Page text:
A PROFESSIONAL FITNESS COACH VS A GROUP CLASS INSTRUCTOR.
Professionalizing the fitness coach is a trending topic across the internet these days, and frankly, we are all for it.
The more businesses try to accomplish the same thing, the sooner the fitness industry can mature and evolve to become something more significant and more impactful than today.
The question to ask as a current fitness coach is why is this concept of being a professional career fitness coach is so hard for the rest of the world to picture or even understand.
There is no hesitation to claim that electricians, plumbers and mechanics are professionals. The same can be said for dancers, musicians and actors; people see these as professions and see value in the entertainment these artists can provide.
Fitness is in the middle of art and trade. Why?
Well, most coaches in the fitness industry are currently group class instructors. Chances are they paid per hour, or in some instances; they might be paid on the volume of people attending their classes. In either case, they are paid to put on a performance, make the class fun and exciting, and help the people in class complete their workouts safely.
It is unlikely that in the scenarios listed above, the coach has been tasked to find new people to join the gym they work at or has been asked to sell new memberships or build personal relationships with the gym members.
This is where the separation between professional coaches and group class instructors begins.
A professional coach can and likely does coach group classes. They also probably coach personal training sessions with vigour and zest while aiming to make the class fun while people complete their workouts safely.
The difference comes in the after and even in the before, and it's tied to money.
The professional coach isn't paid by the hour or on how many people attend the class they coach. They are paid based on the success and the longevity of the people they coach.
A professional coach is incentivized to keep the same people around for a long period of time and to help them succeed for that same duration. They are paid to keep people accountable and on track, and they are invested in the success of the people they coach instead of just the attendance of the people they coach. They are also encouraged and rewarded to find new people to coach on their own accord.
The key things to consider here are how businesses serve their clients and what the coach's role is in the transaction.
A Peleton instructor, for example, is paid to get people to do their rides, watch their recorded rides and, in doing so, encourages the user to continue to pay the monthly fee for the Peleton App. This model makes excellent sense when we consider the size of the audience, the number of coaches and the cost of the app each month.
However, a brick-and-mortar business is forced to take a slightly different approach due to the overall volume and higher costs associated with training in person compared to online. A professional coach working in these facilities must provide more value than just a workout or a great class experience if they want to charge a premium price for working in person with them. This is why they need to constantly check in with the clients they manage regarding their progress, their life outside of the gym and their experience in the gym.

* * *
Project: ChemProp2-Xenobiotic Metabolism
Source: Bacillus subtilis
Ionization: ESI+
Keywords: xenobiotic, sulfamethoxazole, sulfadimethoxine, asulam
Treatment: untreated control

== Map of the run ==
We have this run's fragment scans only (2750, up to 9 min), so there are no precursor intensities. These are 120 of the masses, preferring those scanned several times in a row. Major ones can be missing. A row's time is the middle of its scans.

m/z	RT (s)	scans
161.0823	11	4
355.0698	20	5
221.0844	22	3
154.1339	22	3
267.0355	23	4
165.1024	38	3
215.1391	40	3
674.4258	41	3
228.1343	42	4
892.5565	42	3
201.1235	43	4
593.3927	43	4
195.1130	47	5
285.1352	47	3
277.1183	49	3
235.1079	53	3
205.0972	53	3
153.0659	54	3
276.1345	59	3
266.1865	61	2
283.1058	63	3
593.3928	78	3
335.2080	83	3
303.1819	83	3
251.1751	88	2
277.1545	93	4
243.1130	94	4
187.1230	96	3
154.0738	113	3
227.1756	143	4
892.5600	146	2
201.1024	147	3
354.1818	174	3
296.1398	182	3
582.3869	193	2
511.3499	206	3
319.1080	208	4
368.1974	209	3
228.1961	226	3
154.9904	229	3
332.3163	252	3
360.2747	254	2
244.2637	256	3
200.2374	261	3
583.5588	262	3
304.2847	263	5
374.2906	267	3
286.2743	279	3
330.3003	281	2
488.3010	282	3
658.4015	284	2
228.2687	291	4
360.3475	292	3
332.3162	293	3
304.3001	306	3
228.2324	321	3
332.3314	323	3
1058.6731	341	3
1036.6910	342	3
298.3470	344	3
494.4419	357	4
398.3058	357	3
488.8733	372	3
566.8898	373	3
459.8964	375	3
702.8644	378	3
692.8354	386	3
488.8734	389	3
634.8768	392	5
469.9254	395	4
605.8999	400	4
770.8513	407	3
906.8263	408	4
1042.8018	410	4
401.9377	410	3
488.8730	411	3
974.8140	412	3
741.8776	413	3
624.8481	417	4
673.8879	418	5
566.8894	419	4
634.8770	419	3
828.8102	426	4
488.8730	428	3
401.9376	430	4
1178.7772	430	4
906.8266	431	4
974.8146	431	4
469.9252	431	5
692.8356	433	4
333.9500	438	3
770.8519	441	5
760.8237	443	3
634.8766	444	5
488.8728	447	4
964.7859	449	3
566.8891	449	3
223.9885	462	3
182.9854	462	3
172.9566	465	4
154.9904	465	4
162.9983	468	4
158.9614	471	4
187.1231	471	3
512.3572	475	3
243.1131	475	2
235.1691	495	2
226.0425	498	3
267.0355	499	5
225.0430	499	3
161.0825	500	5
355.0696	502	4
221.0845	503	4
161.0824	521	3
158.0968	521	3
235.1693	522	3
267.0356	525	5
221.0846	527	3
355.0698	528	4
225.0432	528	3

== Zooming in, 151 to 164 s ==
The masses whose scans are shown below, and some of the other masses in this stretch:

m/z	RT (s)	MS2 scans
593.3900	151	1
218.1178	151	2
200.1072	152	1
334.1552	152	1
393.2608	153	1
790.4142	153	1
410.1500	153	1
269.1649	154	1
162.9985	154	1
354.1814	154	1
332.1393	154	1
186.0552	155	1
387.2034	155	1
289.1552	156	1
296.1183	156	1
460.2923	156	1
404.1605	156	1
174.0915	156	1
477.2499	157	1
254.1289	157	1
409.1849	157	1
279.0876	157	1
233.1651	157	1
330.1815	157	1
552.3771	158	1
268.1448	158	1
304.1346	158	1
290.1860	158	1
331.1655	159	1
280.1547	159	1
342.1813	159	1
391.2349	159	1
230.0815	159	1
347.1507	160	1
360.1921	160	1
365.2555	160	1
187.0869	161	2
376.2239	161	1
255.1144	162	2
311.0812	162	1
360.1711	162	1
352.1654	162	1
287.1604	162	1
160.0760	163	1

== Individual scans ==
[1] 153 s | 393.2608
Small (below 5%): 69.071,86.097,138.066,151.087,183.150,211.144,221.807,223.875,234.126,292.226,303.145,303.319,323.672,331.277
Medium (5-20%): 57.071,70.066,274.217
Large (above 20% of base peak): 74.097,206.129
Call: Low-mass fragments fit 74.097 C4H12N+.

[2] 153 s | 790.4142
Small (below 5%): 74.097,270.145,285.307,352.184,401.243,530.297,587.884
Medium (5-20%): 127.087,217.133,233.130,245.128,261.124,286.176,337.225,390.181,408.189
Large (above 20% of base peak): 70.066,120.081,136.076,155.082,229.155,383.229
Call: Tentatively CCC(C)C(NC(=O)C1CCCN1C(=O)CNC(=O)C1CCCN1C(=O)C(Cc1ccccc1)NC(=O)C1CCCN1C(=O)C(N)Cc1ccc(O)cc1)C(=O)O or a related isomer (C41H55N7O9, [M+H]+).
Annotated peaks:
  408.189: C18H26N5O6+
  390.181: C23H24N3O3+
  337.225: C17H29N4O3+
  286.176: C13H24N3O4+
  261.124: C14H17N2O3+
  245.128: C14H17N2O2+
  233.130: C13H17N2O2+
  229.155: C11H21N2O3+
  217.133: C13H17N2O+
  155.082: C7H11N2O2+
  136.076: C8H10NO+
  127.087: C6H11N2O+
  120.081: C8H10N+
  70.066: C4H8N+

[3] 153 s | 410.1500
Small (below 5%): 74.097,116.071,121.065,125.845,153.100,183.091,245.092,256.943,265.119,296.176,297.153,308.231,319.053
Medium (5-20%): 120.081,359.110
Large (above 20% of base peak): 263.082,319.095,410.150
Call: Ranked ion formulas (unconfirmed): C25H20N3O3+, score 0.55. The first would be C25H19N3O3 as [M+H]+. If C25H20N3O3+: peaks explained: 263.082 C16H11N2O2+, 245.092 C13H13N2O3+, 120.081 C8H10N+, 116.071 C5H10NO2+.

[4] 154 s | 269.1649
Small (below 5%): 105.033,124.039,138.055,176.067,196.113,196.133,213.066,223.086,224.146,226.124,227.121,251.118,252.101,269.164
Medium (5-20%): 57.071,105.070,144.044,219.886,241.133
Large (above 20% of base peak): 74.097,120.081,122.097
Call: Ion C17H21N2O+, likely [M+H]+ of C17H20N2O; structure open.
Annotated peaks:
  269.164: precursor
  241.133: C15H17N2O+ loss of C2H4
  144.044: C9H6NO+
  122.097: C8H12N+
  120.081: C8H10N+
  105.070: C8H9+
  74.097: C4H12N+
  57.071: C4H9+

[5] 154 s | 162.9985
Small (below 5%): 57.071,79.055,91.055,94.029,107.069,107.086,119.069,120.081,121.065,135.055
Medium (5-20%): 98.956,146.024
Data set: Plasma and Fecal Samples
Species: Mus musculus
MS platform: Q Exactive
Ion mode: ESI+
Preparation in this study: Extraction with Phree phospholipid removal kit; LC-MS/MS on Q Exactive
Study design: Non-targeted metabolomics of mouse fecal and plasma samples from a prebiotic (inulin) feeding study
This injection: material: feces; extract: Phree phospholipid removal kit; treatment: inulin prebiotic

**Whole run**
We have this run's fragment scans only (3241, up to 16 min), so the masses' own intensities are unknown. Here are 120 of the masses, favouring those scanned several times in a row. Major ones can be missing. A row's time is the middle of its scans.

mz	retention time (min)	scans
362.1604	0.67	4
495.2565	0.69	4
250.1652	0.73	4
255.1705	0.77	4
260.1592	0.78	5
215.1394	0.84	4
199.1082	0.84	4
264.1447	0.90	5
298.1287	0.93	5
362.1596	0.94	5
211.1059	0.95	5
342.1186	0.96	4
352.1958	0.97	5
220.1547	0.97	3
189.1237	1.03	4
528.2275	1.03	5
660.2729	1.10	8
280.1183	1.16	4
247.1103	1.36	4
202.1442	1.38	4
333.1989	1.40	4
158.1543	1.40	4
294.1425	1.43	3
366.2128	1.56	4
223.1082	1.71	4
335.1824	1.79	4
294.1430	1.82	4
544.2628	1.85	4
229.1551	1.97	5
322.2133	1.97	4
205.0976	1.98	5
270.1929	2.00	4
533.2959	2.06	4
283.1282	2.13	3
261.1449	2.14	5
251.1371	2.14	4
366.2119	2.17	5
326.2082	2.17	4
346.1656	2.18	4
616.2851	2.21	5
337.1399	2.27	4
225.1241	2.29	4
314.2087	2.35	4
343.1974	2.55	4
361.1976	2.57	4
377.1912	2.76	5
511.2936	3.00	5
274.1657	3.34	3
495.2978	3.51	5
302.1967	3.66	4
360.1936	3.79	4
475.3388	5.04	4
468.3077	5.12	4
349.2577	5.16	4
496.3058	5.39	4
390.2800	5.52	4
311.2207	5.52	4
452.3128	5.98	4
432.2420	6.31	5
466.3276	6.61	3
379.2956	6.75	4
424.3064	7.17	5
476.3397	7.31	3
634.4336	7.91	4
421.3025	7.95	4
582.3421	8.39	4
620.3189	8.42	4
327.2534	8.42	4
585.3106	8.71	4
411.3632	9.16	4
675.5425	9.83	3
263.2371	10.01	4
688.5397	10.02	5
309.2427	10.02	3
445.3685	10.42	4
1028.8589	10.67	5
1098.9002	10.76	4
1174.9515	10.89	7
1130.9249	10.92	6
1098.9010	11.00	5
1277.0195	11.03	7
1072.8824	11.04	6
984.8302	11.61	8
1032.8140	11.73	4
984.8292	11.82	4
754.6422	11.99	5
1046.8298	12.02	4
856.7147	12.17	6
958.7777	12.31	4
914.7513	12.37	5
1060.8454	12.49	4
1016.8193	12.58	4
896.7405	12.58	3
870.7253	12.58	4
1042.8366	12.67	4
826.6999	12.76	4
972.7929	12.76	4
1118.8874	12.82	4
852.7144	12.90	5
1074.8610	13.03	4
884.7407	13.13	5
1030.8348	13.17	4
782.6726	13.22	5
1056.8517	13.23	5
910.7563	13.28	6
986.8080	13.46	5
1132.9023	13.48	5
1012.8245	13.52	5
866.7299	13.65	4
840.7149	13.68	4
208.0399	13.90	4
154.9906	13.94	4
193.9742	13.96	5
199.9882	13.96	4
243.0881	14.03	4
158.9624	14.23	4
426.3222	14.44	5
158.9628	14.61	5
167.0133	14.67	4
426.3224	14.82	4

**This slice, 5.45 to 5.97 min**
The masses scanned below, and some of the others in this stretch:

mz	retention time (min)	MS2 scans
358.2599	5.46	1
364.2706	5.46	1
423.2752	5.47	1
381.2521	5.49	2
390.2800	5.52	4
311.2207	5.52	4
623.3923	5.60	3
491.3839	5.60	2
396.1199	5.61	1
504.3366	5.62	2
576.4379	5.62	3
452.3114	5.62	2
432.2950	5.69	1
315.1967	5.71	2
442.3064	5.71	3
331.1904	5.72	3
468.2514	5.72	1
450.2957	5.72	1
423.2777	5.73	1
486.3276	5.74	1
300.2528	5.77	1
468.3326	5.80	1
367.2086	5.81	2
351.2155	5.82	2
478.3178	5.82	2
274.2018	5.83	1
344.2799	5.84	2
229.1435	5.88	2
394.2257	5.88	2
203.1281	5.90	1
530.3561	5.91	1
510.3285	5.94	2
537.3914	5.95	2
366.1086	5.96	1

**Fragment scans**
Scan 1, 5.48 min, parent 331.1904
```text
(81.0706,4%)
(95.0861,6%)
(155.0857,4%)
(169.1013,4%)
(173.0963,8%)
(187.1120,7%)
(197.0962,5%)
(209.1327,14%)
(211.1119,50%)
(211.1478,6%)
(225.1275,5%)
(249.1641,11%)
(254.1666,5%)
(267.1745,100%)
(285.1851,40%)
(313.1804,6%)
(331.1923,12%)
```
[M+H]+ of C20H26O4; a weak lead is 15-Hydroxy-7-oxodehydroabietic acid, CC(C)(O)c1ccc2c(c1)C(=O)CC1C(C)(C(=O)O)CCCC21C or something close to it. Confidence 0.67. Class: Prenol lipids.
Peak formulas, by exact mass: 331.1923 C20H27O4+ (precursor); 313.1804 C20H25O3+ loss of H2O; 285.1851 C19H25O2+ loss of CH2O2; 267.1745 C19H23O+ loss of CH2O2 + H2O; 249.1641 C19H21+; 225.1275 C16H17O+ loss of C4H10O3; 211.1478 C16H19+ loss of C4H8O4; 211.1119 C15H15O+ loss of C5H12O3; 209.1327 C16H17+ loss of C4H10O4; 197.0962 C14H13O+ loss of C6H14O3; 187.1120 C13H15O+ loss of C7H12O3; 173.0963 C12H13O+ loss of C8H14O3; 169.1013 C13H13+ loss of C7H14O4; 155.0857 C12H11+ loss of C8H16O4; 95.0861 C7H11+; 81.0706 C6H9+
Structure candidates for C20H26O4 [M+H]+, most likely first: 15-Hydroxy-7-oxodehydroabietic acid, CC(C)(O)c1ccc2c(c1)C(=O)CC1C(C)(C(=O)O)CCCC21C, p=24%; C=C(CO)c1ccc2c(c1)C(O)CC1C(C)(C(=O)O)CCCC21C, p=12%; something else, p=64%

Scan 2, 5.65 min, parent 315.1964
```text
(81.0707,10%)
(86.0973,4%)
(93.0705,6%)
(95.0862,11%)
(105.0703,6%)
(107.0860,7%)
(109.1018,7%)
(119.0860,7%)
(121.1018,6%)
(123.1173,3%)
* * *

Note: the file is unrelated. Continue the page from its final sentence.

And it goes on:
The path moving forward for big online-driven fitness platforms will be performance-based pay.
We believe the same compensation needs to be applied to those coaches working offline. Those working in person with clients need the chance to sell a valuable product for a fair price and earn a professional income doing so.
People who work face to face with clients need to start seeing themselves as more than a performer and more than a class cheerleader. They need to see themselves as more of a consultant and an actual coach who prescribes exercise and can help people fix their bodies and their problems.
Until this happens, until in-person coaches see themselves as more valuable and in a different market than online fitness instructors, the consumer will constantly compare the two side by side and ultimately pick the more convenient option.
To learn how we help business owners and coaches, do this book a call now.
Nine laws series: Law #2Project type
Why the Commercial Gym Model is so F@cked up:Project type
Madlab Radio - Episode #8 - Southwest StrengthProject type
Nine laws series: Law #1Project type
Madlab Radio - Episode #7 - Etienne BoothProject type
Madlab Radio - Episode #5 - Proverb FitnessProject type
The Workout isn’t the Product: The Coach IsProject type
THE FOUR STAGES OF A GOOD CLIENT INTAKE PROCESS.Project type
DYLAN WALL: A FUTURE AS A PROFESSIONAL COACHProject type
Madlab Radio - Episode #3 - CrossFit AustinProject type
Five Reasons for Hybrid MembershipsProject type
Madlab Radio - Episode #2 - CrossFit 561Project type
Madlab Radio - Episode #1 - Findlay MovementProject type
MADLAB’S THREE-SEAL ACCREDITATION: EXPLAINED.Project type
THE MOST OVERLOOKED, UNDERRATED GYM OWNER TASKProject type
START WITH AN EASY SELL: A THREE PT ASSESSMENT.Project type
The Biggest Problem Independent Gyms Face Today?Project type
the secret to the retention and referral gameProject type
Five Step To Closing That New ClientProject type
The Real Reason Your Coaches Aren't EngagedProject type
How To Raise Your Rates Without Losing ClientsProject type
7 Sales Tips For The Gym OwnerProject type
Optimizing Your Client Development ProcessProject type
Change The Way You Think About SalesProject type
Case Study: Findlay MovementProject type
Case Study: CrossFit Bridge CityProject type